Kraft Wins Preliminary Injunction in “Cracker Barrel” Trademark Dispute

barrel-thumb-200x134-68420 California – A judge in Illinois Federal Court on July 1st granted Kraft Food Group, Inc.’s request to bar Cracker Barrel Old Country Store, Inc. from selling its products in grocery stores across the country. Though only a temporary injunction, it is a big win for Kraft as it sets the tone for the case.

The dispute stems from the trademark registrations for “Cracker Barrel”, which both companies hold but for different goods and services. Kraft, based in Northfield, Illinois, claims that its first use of “Cracker Barrel” in 1948 for cheese supersedes use by Cracker Barrel Old Country Store, which did not begin use of the trademark until 1969.

Cracker Barrel Old Country Store was originally formed as a Southern-themed restaurant and gift shop, with its first restaurant in Lebanon, Tennessee. The company has expanded, opening restaurants nationwide and licensing its name to a Smithfield Foods, Inc. subsidiary to produce a line of meat products for sale in grocery stores. With that expansion, Cracker Barrel Old Country Store has broadened the scope of use for its trademark “Cracker Barrel Old Country Store” from its original use in restaurant and gift store services.

Cracker Barrel Old Country Store argues that the two trademarks are significantly different and would be used on very different products, so as not to cause confusion. While Kraft’s trademark for “Cracker Barrel” is in plain lettering, Cracker Barrel Old Country Store features a stylized logo for “Cracker Barrel Old Country Store” featuring a figure known as “Uncle Herschel” leaning against a barrel.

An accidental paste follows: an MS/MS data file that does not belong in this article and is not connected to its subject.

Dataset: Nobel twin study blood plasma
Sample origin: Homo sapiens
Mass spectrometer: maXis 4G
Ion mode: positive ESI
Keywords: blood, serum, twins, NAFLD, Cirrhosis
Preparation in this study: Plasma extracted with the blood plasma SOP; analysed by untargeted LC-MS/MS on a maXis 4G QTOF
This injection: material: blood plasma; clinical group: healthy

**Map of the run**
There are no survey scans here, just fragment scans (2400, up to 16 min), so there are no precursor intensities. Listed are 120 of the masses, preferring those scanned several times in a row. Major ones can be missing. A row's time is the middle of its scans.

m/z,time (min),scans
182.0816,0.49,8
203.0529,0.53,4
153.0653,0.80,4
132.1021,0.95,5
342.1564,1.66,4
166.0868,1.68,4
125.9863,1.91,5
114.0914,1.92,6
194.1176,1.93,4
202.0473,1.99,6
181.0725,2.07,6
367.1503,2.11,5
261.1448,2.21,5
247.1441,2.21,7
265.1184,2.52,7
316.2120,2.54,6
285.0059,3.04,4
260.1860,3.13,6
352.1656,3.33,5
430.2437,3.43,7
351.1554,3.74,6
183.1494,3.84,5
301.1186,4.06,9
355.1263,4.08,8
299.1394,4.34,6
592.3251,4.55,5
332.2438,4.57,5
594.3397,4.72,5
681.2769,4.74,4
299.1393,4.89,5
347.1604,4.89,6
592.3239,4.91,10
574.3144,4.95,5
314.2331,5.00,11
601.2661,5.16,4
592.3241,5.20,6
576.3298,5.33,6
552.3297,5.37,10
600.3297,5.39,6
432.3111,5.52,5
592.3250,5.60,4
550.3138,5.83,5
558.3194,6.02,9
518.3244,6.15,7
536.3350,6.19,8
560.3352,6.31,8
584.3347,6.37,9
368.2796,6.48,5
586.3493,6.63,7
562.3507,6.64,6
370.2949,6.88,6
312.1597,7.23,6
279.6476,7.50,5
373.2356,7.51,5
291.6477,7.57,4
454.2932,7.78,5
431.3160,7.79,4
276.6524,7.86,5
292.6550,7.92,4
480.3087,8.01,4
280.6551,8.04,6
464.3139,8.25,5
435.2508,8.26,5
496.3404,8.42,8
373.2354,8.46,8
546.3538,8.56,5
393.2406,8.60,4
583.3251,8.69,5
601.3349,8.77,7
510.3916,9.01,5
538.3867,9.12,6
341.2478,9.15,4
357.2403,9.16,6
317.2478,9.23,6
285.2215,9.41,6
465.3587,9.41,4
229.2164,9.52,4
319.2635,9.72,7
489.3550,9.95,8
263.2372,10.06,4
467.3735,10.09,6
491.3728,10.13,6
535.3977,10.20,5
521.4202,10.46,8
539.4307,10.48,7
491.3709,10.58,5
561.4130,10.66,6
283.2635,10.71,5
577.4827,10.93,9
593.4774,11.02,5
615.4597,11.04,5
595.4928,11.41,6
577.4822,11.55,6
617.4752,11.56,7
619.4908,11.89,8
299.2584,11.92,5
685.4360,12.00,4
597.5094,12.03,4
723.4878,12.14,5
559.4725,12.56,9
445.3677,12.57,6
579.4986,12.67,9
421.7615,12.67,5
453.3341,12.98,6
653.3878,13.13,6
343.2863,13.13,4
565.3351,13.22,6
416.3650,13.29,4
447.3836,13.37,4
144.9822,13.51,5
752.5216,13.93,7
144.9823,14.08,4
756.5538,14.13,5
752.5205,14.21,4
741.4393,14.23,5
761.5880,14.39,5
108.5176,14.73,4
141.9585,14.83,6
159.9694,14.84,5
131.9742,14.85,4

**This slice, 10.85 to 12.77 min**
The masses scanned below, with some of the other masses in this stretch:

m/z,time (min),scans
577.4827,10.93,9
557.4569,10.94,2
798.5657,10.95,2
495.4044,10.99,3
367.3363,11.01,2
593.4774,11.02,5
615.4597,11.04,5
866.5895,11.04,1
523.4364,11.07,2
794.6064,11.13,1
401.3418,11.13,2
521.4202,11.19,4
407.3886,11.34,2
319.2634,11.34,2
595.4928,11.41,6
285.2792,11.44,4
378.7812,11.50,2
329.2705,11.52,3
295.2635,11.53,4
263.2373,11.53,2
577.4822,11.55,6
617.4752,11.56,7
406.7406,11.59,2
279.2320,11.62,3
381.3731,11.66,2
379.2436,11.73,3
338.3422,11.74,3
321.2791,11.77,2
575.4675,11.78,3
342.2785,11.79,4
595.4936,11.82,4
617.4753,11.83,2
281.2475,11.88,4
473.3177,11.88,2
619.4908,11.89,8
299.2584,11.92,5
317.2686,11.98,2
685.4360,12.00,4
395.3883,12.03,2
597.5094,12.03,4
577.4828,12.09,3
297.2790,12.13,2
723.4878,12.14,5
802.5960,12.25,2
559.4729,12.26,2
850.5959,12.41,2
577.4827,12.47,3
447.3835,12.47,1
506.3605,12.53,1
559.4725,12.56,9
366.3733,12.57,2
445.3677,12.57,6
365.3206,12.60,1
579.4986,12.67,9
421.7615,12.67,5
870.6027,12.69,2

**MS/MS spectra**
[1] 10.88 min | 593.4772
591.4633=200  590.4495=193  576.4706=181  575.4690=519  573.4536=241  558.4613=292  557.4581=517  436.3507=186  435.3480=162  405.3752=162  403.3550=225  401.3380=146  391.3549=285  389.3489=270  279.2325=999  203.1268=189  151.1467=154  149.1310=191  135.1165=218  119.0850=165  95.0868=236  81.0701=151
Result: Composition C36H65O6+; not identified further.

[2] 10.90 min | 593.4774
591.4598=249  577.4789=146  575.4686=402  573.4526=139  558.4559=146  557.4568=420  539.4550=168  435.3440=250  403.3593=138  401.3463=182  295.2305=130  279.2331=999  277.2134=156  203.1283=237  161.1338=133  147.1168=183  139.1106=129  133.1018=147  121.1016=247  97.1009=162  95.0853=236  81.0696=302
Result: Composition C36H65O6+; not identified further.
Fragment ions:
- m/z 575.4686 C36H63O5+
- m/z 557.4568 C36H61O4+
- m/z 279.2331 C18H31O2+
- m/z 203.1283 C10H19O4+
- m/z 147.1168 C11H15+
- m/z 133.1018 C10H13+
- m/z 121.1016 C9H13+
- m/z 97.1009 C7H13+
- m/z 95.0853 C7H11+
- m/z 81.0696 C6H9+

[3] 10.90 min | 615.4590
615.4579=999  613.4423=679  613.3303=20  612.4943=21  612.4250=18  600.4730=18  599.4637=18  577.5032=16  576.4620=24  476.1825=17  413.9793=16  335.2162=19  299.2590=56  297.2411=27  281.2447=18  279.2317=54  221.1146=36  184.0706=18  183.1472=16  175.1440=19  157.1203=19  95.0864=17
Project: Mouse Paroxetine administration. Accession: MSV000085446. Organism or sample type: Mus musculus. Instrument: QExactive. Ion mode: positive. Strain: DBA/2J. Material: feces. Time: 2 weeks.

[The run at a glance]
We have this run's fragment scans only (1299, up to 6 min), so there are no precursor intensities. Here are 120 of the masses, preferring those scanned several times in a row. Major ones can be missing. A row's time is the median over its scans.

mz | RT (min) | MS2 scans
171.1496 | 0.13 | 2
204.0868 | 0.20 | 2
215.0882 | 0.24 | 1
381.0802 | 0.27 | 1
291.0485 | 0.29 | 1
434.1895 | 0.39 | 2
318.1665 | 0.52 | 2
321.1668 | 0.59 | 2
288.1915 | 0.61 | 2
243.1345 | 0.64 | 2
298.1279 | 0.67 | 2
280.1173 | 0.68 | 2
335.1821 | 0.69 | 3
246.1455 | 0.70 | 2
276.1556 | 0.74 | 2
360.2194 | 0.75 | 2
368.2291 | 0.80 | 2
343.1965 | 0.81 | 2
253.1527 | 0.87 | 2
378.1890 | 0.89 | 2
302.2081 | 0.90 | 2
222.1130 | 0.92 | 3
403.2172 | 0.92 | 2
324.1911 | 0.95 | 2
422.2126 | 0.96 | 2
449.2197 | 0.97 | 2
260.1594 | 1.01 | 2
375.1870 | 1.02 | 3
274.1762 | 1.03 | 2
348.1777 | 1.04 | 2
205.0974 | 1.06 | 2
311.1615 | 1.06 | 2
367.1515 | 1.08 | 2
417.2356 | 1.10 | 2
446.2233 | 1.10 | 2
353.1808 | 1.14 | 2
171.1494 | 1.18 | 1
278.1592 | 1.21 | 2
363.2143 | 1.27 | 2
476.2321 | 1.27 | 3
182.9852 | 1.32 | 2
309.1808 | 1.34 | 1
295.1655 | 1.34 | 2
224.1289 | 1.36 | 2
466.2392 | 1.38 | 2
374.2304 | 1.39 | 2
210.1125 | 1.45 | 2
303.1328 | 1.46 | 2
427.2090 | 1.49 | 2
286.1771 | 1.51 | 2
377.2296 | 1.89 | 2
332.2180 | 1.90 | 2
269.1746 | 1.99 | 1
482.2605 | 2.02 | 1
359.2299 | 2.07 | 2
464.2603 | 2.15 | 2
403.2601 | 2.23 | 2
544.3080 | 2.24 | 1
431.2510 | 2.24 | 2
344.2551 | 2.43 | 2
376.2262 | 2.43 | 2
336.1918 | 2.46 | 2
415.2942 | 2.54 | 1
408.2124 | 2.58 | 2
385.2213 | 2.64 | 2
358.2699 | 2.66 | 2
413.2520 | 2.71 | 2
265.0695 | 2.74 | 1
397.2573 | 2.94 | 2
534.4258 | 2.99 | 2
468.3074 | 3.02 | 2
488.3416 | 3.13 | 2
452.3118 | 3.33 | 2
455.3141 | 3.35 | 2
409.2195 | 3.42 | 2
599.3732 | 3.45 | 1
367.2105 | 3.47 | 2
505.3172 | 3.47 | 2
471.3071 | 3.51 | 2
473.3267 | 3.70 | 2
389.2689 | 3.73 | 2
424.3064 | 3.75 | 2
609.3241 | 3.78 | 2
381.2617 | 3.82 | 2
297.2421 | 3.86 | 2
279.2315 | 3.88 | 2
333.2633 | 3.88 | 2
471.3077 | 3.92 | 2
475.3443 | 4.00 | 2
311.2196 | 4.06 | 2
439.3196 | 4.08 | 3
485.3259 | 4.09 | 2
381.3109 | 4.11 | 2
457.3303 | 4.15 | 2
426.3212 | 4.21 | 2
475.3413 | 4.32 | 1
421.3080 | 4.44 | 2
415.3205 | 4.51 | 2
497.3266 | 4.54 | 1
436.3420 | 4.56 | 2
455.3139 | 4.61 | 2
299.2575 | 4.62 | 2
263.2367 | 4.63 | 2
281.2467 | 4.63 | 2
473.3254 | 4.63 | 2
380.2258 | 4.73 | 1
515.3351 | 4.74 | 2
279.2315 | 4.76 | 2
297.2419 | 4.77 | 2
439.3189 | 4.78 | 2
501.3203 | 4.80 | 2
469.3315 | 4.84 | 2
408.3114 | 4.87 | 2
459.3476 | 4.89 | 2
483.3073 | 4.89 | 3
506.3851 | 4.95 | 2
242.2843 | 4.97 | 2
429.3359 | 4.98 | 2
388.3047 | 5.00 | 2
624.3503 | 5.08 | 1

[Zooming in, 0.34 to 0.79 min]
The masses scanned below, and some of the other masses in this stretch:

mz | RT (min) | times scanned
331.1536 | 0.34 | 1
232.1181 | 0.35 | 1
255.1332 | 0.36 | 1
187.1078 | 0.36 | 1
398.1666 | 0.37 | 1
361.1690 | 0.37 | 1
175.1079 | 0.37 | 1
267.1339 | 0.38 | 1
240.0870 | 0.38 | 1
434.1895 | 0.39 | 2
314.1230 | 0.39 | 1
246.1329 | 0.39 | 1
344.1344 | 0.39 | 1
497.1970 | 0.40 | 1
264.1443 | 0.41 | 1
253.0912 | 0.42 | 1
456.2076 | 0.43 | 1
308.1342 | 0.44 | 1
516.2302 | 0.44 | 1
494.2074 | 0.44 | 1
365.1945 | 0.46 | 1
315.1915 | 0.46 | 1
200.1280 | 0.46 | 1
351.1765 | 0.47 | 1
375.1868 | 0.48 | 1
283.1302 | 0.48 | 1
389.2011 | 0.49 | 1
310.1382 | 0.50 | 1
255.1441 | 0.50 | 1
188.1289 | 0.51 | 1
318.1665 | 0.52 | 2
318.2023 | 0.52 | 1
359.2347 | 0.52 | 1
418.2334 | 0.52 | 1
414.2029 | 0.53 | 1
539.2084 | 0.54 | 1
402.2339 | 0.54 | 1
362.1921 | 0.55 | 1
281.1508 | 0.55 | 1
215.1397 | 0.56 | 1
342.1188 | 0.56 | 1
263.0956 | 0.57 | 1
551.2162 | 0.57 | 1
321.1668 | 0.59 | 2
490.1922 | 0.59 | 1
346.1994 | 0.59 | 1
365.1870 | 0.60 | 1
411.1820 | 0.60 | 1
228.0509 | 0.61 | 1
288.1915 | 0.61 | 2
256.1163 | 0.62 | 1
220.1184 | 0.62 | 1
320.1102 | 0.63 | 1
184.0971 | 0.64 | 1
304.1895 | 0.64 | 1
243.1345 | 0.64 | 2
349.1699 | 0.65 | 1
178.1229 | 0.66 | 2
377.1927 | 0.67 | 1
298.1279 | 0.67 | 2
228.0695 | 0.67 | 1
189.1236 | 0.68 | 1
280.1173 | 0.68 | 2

While Kraft and Cracker Barrel Old Country Store have coexisted for decades, Cracker Barrel Old Country Store’s expansion into grocery stores pushed Kraft to file a lawsuit in January for trademark infringement. Kraft’s objection stems from a belief that a competing Cracker Barrel label in grocery aisles would damage its well-established “Cracker Barrel” trademark for cheese products.

U.S. District Court Judge Robert W. Gettleman agreed with Kraft and barred Cracker Barrel Old Country Store from selling any grocery store products bearing the Cracker Barrel Old Country Store logo while the trademark infringement lawsuit is pending. Judge Gettleman also ordered Kraft to pay a $5 million bond, in case the court ultimately decides that Cracker Barrel Old Country Store should not have been kept out of stores.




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